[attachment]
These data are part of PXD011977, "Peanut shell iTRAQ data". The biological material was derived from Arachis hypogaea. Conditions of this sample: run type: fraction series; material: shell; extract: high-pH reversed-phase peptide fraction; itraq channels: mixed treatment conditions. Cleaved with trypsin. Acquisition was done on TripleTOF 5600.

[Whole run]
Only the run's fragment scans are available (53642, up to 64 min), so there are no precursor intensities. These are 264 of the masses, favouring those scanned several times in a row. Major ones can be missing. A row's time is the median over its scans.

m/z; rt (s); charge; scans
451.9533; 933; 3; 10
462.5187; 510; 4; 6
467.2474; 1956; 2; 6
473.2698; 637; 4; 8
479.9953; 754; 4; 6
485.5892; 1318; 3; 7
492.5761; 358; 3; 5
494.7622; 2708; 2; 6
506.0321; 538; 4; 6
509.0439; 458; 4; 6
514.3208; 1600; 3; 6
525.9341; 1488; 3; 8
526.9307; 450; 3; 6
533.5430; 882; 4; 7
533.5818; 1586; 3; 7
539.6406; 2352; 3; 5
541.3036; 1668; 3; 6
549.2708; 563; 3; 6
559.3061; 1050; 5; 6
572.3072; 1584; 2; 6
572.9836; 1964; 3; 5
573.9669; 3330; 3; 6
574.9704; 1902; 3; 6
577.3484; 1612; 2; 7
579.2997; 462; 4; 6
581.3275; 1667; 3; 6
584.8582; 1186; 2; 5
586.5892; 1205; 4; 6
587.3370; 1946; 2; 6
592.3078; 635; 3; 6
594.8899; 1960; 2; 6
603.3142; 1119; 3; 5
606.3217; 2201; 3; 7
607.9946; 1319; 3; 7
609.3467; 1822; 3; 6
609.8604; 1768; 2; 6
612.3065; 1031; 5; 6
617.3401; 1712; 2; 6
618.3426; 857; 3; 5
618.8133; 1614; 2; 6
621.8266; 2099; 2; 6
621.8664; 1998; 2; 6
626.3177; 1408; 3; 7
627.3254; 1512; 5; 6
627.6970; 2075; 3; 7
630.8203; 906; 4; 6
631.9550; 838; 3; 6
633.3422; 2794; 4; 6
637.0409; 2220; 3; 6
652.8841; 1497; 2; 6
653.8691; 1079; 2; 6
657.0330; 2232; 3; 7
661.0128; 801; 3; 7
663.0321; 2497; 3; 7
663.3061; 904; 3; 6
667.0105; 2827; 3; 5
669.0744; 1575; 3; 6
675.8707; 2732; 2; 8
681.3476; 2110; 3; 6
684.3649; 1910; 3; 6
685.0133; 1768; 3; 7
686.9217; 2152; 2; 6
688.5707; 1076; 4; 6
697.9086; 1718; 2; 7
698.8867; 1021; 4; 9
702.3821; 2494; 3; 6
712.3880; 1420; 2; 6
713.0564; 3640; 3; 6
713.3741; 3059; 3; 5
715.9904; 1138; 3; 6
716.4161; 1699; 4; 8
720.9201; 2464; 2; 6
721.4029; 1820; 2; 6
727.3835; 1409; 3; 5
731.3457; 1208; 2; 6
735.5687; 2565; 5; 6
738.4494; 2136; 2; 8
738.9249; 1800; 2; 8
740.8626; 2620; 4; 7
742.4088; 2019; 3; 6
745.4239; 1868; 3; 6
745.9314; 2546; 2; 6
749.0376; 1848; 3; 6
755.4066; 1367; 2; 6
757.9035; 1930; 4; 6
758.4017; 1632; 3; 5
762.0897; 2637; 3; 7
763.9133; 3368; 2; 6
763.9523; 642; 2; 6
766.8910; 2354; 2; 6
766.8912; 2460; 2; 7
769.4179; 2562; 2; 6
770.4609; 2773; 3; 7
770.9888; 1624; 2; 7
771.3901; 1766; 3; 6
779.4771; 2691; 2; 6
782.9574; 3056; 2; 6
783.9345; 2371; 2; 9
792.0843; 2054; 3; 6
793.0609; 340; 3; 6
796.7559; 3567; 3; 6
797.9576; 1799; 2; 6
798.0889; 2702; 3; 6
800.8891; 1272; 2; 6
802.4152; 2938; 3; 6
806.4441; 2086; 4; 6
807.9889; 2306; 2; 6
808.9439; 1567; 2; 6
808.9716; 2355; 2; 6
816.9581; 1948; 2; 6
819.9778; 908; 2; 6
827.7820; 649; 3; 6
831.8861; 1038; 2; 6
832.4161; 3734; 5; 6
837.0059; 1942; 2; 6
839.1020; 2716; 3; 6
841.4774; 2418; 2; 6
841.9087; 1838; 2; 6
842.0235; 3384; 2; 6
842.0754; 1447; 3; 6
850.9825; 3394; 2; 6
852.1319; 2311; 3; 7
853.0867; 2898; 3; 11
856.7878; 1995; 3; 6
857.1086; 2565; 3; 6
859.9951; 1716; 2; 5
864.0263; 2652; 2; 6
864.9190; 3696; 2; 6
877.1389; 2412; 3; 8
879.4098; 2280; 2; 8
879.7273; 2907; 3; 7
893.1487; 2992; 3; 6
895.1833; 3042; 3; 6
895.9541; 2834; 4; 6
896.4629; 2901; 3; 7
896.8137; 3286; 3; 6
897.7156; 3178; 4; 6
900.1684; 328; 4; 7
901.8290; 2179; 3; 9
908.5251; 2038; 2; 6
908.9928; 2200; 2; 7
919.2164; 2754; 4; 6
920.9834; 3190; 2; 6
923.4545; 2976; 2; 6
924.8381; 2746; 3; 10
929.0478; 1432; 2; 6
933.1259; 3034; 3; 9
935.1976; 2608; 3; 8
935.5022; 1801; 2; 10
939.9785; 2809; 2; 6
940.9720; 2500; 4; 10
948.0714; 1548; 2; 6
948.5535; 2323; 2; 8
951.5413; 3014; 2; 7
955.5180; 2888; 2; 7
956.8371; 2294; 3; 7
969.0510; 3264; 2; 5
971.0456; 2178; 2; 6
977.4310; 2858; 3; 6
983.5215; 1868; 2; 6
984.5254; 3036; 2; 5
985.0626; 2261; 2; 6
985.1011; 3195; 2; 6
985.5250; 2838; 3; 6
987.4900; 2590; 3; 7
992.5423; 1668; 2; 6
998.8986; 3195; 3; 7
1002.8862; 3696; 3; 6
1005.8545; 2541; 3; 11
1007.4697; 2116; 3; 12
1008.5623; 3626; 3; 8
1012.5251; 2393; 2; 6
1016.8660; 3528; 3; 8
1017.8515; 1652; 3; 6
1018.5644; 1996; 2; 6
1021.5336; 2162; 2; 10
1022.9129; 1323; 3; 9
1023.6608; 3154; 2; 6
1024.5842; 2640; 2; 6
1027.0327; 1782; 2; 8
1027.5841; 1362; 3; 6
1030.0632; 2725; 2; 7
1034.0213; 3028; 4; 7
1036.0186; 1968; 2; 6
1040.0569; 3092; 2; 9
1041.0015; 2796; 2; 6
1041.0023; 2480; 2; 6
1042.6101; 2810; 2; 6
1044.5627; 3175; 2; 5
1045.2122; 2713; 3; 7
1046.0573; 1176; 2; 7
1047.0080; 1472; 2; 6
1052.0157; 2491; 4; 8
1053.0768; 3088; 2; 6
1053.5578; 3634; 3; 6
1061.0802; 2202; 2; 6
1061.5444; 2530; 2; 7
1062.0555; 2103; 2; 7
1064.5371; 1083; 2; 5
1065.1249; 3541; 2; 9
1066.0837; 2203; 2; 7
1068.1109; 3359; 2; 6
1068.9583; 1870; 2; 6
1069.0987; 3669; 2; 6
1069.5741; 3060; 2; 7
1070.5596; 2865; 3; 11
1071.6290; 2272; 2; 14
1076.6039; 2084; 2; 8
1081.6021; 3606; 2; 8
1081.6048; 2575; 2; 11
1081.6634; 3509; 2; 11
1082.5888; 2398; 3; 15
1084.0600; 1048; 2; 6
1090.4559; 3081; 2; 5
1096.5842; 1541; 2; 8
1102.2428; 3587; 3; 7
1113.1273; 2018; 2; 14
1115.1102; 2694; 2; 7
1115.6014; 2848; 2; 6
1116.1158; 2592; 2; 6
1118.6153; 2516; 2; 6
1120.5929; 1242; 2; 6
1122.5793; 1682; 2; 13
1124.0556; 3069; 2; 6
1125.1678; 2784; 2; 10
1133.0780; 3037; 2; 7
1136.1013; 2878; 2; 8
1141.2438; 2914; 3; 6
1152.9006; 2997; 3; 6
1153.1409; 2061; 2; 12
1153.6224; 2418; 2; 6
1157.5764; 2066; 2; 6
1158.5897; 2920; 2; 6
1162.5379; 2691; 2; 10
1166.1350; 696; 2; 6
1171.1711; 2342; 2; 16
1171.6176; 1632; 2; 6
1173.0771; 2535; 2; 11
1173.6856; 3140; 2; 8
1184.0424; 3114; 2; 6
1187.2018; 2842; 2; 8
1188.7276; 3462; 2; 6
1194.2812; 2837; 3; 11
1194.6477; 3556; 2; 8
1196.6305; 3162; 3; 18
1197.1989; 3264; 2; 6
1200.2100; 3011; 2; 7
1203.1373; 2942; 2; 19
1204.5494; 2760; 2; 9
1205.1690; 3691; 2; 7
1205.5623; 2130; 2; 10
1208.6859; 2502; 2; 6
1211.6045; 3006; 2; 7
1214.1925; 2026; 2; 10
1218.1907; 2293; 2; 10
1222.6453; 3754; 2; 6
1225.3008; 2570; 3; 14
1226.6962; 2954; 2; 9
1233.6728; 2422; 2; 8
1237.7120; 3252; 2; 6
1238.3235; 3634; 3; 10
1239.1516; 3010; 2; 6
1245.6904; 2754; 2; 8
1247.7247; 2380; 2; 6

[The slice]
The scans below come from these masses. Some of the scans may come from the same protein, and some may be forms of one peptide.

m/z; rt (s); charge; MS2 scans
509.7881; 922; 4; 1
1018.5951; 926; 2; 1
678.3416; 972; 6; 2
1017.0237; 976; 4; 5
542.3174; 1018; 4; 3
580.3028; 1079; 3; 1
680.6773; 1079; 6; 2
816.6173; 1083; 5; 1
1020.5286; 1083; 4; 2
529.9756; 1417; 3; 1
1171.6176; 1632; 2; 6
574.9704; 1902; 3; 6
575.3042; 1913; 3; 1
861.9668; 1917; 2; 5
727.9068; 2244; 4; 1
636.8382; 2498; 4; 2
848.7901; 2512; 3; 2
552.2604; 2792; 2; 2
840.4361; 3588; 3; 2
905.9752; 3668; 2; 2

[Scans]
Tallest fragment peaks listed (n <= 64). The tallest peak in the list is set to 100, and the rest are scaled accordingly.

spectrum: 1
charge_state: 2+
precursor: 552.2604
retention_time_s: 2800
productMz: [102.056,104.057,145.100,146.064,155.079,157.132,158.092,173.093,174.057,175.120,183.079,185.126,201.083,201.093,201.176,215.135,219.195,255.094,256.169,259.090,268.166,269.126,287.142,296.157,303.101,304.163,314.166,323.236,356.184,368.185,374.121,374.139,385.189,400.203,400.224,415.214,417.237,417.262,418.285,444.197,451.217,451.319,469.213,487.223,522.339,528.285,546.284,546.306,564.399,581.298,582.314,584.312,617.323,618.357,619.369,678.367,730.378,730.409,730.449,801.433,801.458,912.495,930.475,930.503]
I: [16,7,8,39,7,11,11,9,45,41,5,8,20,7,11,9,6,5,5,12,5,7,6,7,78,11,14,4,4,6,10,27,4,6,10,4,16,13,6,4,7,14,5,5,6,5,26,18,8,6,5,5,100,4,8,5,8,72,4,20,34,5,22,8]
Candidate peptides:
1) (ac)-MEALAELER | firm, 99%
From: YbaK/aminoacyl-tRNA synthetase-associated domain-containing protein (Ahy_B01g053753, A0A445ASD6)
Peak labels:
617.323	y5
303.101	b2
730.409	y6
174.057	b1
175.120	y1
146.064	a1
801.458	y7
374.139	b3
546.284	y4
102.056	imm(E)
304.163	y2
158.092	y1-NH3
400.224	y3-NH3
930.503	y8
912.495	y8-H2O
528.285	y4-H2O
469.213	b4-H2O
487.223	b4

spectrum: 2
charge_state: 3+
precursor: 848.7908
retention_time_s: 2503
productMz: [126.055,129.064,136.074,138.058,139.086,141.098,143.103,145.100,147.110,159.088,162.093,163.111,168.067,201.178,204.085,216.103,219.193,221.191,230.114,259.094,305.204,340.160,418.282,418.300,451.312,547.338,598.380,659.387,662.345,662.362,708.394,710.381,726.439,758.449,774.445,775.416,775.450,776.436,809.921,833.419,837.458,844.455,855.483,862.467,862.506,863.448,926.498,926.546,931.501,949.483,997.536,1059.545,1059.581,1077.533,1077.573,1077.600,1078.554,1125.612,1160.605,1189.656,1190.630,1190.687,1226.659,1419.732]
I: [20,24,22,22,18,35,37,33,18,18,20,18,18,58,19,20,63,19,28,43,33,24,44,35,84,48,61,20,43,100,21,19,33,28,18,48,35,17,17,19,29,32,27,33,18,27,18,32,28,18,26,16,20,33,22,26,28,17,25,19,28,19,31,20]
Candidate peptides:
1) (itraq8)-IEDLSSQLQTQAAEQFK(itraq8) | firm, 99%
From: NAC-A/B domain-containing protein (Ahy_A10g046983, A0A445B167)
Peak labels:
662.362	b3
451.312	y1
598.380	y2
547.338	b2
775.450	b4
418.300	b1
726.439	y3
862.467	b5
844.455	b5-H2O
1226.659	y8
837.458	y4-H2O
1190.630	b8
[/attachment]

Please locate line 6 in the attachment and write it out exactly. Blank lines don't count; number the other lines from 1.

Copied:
462.5187; 510; 4; 6